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CDR Magazine quotes Charlotte Duly on the inter partes process for trade mark opposition

CDR Magazine speaks to IP professionals about the inter partes process for trade mark opposition, where the UK IPO held that Alcohol Change UK could not prevent others from using the term ‘Dry January’.

Alcohol Change UK, a charity focused on decreasing harm attributable to alcohol consumption, suffered a setback this year in its mission to assert its rights to a phrase which has become increasingly commonplace over the past decade.

The UK Intellectual Property Office (IPO) rendered its decision on 20 February with publication following, where the charity’s attempt to register ‘Dry January’ as a trade mark under certain classes was denied as part of the IPO’s inter partes process. What is this mysterious process, how does it work, and what characteristics does it have?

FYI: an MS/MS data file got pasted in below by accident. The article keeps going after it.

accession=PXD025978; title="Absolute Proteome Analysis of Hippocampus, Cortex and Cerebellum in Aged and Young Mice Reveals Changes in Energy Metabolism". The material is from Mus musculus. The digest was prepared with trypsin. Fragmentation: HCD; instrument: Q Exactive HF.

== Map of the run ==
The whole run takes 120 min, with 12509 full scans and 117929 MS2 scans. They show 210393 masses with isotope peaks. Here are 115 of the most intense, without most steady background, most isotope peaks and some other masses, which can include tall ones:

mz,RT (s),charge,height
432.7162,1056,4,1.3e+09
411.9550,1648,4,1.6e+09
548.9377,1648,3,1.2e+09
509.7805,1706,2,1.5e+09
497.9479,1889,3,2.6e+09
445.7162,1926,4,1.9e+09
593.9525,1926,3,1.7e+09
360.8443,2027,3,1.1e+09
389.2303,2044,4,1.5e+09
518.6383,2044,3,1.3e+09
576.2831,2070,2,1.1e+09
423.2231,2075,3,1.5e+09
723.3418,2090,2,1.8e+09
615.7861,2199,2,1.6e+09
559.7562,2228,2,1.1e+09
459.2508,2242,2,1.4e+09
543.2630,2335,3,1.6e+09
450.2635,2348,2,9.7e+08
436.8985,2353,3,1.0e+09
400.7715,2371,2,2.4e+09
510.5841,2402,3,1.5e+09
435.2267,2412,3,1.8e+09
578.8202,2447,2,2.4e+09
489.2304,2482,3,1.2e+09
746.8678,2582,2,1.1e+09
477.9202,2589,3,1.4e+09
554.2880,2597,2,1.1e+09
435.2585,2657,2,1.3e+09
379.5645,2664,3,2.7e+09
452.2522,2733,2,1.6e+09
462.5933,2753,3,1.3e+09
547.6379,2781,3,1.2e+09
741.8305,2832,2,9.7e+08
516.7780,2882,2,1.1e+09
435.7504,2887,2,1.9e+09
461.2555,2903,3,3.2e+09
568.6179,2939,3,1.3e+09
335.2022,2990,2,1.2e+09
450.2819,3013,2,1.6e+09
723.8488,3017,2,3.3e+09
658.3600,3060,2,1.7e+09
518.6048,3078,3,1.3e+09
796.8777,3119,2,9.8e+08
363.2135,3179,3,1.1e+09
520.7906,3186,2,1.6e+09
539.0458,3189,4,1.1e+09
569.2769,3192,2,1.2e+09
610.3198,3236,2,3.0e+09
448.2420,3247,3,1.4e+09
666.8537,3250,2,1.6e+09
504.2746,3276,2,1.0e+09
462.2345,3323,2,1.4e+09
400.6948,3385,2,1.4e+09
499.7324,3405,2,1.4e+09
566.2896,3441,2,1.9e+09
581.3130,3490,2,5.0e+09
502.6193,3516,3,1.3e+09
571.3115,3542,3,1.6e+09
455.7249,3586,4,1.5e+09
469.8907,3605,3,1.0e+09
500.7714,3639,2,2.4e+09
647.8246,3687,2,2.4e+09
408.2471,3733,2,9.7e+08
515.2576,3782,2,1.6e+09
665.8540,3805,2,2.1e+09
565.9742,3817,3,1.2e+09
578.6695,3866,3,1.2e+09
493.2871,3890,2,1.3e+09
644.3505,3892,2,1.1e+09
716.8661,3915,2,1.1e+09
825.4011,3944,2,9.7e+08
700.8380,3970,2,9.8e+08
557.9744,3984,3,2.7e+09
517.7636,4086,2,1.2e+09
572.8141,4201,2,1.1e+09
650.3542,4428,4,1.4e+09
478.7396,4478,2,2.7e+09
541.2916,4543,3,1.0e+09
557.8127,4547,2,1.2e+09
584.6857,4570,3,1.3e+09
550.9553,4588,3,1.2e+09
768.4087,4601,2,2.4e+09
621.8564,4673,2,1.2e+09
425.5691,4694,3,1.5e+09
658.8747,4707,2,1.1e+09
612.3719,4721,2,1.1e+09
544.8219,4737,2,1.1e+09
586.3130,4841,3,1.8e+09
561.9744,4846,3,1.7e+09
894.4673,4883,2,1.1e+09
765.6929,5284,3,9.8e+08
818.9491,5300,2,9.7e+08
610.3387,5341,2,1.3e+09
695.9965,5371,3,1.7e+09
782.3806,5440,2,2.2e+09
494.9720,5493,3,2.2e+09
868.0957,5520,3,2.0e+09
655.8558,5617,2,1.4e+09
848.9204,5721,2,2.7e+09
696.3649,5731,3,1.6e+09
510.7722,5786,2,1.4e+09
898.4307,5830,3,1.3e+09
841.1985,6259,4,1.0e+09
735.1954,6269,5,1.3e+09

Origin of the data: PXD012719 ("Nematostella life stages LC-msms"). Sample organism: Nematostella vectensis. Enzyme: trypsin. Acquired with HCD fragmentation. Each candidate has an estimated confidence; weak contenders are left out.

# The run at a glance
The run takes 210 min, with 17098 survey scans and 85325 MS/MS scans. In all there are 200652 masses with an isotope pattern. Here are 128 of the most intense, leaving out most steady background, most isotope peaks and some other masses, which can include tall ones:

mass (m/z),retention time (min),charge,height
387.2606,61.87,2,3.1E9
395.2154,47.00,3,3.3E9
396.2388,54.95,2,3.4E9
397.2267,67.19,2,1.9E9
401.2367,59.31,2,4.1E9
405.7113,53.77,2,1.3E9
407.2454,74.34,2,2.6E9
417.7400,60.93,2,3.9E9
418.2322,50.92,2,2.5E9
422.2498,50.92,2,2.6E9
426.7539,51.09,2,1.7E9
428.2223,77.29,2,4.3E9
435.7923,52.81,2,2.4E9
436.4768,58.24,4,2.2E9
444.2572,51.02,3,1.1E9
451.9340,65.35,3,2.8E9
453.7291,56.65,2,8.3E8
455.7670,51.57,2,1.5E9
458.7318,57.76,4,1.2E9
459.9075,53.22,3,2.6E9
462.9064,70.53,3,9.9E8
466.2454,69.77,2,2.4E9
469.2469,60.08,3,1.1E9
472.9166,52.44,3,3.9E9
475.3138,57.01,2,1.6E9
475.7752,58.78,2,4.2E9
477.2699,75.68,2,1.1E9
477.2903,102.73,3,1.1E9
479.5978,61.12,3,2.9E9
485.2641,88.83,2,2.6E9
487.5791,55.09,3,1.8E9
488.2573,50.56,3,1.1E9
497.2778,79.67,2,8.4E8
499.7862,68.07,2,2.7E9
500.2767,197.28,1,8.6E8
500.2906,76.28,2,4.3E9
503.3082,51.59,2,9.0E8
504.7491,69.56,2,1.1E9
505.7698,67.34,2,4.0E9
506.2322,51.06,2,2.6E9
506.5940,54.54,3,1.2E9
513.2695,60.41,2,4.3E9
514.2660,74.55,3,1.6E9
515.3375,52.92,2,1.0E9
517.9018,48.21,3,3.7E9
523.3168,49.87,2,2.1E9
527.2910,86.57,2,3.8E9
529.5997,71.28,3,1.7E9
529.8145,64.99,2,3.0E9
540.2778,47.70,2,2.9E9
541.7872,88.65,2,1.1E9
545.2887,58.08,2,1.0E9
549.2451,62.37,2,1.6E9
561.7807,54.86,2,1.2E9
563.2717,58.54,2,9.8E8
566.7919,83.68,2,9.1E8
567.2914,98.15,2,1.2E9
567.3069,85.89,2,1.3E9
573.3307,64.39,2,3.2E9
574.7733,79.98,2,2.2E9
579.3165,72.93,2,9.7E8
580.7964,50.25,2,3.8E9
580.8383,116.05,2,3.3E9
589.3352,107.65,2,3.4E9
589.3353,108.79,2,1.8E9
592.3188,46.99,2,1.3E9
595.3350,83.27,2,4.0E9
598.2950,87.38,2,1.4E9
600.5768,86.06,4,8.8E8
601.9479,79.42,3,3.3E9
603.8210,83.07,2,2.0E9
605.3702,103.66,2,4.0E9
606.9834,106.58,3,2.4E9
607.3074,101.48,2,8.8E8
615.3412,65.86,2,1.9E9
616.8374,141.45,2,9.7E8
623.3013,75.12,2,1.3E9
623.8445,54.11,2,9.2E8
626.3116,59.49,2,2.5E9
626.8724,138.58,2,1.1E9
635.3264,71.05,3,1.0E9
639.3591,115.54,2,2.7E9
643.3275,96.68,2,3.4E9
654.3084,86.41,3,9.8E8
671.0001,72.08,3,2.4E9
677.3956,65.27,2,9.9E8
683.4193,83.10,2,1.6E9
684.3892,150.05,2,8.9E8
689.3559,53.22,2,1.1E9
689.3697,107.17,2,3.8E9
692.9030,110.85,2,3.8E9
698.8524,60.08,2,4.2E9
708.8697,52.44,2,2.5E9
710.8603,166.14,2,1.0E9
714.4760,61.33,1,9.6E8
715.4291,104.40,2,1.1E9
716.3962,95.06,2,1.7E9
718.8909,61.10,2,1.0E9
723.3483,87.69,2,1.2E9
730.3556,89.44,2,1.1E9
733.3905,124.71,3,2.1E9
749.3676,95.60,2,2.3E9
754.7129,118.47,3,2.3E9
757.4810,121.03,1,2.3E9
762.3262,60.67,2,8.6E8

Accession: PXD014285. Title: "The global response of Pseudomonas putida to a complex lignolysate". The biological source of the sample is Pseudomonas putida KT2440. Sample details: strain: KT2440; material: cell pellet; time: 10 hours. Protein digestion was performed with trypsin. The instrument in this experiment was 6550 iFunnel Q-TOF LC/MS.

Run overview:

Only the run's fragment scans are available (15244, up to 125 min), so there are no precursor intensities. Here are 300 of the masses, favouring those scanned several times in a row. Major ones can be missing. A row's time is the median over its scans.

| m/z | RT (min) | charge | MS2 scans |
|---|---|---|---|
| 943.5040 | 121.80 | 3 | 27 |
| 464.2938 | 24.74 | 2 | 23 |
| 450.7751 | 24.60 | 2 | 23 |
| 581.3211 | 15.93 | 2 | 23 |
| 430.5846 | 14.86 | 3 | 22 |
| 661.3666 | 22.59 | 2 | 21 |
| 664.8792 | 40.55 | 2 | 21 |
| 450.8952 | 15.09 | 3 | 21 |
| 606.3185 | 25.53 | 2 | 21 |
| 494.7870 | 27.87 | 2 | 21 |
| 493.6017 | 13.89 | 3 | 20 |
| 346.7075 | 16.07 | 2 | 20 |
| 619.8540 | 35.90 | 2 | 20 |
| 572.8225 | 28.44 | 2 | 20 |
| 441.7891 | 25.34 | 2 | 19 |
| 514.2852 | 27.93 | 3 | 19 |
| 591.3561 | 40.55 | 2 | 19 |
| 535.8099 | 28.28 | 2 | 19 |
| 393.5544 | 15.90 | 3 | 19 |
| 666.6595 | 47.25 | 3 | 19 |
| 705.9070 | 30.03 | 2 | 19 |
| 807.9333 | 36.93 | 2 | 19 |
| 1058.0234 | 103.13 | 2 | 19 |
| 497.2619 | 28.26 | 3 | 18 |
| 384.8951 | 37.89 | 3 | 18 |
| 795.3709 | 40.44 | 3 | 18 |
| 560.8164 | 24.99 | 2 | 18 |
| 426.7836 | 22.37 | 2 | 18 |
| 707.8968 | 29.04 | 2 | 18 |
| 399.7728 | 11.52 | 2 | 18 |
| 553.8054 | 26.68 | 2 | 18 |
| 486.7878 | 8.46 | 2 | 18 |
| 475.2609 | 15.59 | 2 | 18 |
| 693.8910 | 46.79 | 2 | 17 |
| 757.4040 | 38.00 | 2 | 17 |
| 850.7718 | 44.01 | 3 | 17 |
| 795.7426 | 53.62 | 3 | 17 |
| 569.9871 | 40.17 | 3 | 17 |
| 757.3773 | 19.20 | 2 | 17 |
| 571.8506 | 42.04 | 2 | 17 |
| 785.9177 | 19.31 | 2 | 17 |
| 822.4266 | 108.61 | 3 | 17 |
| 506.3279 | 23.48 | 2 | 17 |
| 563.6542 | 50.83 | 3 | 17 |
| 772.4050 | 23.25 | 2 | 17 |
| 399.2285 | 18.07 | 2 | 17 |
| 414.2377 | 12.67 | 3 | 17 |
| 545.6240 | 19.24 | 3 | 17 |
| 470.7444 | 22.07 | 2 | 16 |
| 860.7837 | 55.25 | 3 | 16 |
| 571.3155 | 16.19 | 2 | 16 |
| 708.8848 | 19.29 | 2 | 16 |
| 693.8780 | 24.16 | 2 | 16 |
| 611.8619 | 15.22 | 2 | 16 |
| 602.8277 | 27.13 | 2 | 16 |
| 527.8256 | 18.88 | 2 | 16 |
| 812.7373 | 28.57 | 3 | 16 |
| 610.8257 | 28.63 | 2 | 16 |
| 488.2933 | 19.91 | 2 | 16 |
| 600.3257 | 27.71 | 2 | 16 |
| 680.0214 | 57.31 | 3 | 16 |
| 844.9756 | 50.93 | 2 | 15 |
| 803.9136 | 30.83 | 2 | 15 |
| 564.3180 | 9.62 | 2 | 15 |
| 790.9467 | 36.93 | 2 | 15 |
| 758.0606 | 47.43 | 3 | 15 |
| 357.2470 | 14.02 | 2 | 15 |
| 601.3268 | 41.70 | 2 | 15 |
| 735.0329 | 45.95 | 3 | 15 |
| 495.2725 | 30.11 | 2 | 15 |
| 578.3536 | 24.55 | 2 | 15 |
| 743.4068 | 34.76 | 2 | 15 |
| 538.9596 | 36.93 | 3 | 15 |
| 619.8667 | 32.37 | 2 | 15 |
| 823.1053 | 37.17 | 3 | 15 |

Robert Li, Senior Reporter at CDR Magazine, asks Charlotte: So why would parties choose the appointed person process if to do so would obviate their right of further appeal?

Charlotte Duly, Head of Brand Protection, says:

Most parties choose the appointed person route as it is a less formal process which follows registry proceedings, and there are fewer costs and requirements.

Charlotte goes on to explain that the prospects of a successful appeal to an appointed person are low in her experience, in part because of the high quality of the prior decisions.

“[The hearing officer will have] gone through the evidence thoroughly, and tends to draft with an appeal in mind. An appeal is not a rehearing, but needs to look at whether the hearing officer made an error either in fact or in law. An appointed person might feel they would make a different decision, but can only overturn it if it was wrong. So very few appeals are successful.

Read the full piece in CDR Magazine here.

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